Out of all the conflicts that have occurred in Western Europe since the Second World War, Northern Ireland has been one of the most bitter, long lasting and intractable. This conflict is based in the struggle of one side of the community for a unified independent Ireland and the opposition of the other part of the community to this aim and their desire for Northern Ireland to remain a part of the United Kingdom. Due to the hostility between these two sides issues of discrimination in areas such as housing, employment, electoral manipulations and religious histories have been rife. Northern Ireland is torn over the balance of power relations between communities and questions of governance. Suspicion has been prevalent between both communities in Northern Ireland for many centuries. With such differing background of the two communities a sense that their interests are incompatible has been established for a long time.
Employment has always been a major area of disharmony among Catholics and Protestants. Since 1921, the partition of Ireland, rates of employment have differed widely between the two groups. Under the unionist government of the 1920s the rate of unemployment for Protestants was 6.6% while for Catholics it was 17.3%. this discrepancy further widened the gap between the two groups leading into areas of housing poverty and education. With such a high rate of unemployment it was almost impossible for a Catholic to afford decent housing or schooling for their family. It was these issues that forced the Catholics to demand civil rights which in turn was a cause for conflict at the end of the 1960s. On paper things are improving. In August the Equality Commission published a re...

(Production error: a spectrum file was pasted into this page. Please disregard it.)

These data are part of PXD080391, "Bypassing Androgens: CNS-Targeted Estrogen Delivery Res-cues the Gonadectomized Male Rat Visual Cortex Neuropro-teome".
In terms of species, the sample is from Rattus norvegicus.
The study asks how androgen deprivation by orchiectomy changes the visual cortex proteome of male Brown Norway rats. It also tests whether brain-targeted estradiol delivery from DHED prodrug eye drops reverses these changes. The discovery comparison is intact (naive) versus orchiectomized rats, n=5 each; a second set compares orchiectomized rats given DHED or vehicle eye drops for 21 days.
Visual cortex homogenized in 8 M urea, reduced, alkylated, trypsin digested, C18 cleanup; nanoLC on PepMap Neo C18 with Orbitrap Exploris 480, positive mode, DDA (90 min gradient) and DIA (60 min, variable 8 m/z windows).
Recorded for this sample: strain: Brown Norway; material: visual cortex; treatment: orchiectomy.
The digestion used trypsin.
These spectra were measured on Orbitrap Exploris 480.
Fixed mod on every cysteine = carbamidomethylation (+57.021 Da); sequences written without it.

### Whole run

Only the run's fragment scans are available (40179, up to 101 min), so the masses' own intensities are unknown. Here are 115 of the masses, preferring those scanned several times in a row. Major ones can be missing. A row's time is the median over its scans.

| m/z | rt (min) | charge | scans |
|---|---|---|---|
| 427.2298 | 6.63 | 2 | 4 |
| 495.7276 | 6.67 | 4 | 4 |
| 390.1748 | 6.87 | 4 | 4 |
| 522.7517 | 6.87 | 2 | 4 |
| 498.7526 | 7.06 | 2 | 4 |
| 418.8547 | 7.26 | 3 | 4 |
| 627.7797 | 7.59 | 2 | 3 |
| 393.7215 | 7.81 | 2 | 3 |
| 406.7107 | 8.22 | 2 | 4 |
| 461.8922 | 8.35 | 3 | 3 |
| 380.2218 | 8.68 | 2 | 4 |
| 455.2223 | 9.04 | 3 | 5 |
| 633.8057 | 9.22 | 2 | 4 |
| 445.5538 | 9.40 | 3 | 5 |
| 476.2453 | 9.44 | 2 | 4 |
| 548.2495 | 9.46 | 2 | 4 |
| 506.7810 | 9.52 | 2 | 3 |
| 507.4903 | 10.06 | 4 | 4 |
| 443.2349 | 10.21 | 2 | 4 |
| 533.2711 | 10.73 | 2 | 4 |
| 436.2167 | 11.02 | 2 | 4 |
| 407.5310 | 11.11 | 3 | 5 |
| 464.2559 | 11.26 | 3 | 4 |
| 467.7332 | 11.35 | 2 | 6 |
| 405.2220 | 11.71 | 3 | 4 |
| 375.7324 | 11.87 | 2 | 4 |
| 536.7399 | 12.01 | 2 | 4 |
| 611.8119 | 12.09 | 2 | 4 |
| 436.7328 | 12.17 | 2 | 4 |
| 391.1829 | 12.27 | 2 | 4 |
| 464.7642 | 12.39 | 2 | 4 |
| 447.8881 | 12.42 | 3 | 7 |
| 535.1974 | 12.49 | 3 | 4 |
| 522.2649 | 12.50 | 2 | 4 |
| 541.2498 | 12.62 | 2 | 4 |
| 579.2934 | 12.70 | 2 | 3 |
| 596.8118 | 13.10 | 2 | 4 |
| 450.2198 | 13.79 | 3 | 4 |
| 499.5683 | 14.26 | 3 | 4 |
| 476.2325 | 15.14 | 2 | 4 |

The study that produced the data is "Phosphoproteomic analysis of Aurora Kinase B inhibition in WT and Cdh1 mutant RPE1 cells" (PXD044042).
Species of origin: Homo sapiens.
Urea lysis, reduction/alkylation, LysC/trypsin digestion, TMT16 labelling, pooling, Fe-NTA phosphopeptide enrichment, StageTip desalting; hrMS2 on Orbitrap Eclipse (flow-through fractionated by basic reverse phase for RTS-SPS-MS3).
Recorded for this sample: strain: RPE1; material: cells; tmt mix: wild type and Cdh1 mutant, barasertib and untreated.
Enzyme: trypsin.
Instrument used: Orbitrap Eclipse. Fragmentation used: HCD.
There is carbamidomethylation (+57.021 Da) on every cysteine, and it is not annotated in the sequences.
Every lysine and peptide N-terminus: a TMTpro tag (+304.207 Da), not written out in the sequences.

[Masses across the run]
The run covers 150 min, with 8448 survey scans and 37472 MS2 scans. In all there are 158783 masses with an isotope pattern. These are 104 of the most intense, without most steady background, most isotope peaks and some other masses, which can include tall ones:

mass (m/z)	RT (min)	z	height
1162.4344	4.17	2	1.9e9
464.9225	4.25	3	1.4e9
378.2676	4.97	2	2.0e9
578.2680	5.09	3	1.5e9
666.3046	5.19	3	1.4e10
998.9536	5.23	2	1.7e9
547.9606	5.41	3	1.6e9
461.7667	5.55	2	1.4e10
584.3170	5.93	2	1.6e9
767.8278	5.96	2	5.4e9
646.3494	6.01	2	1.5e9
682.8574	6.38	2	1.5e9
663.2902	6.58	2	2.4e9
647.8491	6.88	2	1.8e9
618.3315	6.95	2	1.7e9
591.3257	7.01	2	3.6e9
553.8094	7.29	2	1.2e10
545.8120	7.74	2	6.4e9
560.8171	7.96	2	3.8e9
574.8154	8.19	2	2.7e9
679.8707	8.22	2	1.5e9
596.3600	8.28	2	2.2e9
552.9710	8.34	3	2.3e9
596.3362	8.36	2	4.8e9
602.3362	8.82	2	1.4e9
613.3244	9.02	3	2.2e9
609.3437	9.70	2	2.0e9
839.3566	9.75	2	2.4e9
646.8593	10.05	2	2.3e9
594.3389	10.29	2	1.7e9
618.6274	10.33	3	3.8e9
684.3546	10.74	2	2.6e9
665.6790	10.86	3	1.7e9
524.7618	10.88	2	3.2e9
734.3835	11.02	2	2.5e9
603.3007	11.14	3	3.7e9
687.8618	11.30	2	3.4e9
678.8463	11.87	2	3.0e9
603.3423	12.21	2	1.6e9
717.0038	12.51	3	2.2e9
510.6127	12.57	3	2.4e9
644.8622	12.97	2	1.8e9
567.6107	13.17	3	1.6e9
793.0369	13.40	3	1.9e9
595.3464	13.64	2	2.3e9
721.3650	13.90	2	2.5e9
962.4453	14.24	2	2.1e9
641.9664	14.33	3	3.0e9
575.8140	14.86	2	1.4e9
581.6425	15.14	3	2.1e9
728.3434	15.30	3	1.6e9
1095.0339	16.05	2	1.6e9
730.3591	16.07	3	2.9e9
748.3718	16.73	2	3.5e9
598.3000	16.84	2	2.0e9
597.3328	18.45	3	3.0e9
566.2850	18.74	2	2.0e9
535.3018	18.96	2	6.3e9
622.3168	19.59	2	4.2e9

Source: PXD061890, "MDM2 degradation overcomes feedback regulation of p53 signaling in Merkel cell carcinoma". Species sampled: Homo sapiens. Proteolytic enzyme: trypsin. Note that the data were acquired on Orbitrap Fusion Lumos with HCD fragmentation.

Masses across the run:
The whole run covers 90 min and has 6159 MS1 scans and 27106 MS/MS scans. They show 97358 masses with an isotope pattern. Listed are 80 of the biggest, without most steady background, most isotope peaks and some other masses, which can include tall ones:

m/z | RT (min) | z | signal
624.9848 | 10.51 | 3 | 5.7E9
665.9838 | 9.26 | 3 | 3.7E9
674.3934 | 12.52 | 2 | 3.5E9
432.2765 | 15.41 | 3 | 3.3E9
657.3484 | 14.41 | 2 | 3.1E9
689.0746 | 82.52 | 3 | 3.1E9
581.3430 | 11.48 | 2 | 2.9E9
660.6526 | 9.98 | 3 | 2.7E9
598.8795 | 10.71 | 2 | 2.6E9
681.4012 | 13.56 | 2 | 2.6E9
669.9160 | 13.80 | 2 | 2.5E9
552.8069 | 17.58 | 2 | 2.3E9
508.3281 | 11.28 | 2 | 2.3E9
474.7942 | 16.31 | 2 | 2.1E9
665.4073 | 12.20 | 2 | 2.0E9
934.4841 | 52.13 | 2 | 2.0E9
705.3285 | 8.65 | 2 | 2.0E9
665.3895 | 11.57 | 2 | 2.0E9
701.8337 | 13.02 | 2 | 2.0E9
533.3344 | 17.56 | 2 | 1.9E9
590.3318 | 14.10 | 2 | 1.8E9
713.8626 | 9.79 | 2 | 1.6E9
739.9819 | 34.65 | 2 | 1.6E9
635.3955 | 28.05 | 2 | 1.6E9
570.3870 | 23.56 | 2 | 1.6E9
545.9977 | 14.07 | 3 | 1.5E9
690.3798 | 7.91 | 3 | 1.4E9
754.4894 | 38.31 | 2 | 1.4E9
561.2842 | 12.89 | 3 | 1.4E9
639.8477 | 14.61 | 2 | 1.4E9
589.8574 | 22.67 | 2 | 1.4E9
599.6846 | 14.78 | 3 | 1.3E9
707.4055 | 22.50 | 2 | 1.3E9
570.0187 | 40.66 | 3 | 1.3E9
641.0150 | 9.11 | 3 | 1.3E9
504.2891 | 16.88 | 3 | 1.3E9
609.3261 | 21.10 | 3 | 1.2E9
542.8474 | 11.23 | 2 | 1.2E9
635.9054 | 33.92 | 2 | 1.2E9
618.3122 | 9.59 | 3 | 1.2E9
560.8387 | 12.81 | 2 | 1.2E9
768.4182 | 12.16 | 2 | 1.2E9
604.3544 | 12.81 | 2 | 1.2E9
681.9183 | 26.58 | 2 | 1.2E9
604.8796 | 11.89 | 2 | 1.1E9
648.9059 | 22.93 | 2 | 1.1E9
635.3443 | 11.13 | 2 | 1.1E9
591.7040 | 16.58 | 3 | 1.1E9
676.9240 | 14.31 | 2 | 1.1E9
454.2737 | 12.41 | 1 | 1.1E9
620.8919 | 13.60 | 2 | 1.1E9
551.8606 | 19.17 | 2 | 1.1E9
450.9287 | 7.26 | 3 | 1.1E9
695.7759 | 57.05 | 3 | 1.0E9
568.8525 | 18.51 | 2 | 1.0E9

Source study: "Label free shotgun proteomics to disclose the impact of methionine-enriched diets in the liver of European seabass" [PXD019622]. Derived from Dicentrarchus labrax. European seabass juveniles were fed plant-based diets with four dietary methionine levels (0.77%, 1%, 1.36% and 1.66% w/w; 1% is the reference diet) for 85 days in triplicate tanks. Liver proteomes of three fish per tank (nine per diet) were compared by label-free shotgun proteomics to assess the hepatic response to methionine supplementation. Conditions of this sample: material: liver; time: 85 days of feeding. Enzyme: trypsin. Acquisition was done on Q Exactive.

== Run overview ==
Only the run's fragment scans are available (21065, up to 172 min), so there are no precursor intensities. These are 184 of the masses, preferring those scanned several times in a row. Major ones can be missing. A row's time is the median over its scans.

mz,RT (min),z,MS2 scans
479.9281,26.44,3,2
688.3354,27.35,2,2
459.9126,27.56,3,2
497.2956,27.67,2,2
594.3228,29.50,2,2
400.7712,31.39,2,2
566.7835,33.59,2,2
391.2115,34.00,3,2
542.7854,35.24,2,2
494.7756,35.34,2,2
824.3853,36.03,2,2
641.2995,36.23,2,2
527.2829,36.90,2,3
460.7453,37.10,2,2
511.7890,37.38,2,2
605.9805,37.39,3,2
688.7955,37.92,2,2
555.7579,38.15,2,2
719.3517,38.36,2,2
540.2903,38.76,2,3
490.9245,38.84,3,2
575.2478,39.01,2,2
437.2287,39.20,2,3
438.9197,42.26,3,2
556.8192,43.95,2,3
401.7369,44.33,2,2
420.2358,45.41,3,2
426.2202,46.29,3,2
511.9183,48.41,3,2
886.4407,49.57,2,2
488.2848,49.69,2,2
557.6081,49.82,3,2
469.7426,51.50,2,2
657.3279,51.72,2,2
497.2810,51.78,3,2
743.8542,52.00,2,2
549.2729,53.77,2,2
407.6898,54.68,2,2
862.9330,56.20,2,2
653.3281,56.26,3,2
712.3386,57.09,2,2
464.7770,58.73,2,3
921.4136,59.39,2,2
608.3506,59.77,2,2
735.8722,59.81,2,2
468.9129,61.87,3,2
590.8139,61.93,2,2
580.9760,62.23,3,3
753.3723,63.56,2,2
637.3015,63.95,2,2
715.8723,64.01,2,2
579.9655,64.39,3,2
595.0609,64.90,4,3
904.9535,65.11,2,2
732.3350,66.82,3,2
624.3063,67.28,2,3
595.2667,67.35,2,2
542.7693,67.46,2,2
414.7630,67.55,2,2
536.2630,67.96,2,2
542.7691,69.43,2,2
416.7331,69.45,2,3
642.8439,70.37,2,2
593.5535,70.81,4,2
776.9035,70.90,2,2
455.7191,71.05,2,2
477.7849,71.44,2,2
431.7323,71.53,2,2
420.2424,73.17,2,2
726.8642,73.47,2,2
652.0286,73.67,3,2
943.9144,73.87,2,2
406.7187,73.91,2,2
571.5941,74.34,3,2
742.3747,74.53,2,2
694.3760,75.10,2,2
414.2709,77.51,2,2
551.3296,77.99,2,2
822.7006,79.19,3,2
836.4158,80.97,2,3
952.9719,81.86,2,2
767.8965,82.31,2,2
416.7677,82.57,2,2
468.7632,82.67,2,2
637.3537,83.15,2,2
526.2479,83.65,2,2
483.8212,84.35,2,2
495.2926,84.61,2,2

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...ere was a common history curriculum being taught in all schools in Northern Ireland. By 1994, a common religious curriculum was brought into the schools. By these means the schools introduced common ground between the school children and gave them the starting point from which to build relations which would be of benefit to each community.
John Hume, leader of the SDLP always says the following "..we are a divided people". He is right. Remaining in the UK does not in itself solve the problem and joining the ROI does not solve it either. To solve the divisions in society we need agreement between the divided people and a subsequent healing process. Agreement between the people means coming to an arrangement to which both unionists and nationalists can agree. The low level of support for Irish unity indicates that division will not go away as a result of Irish unity.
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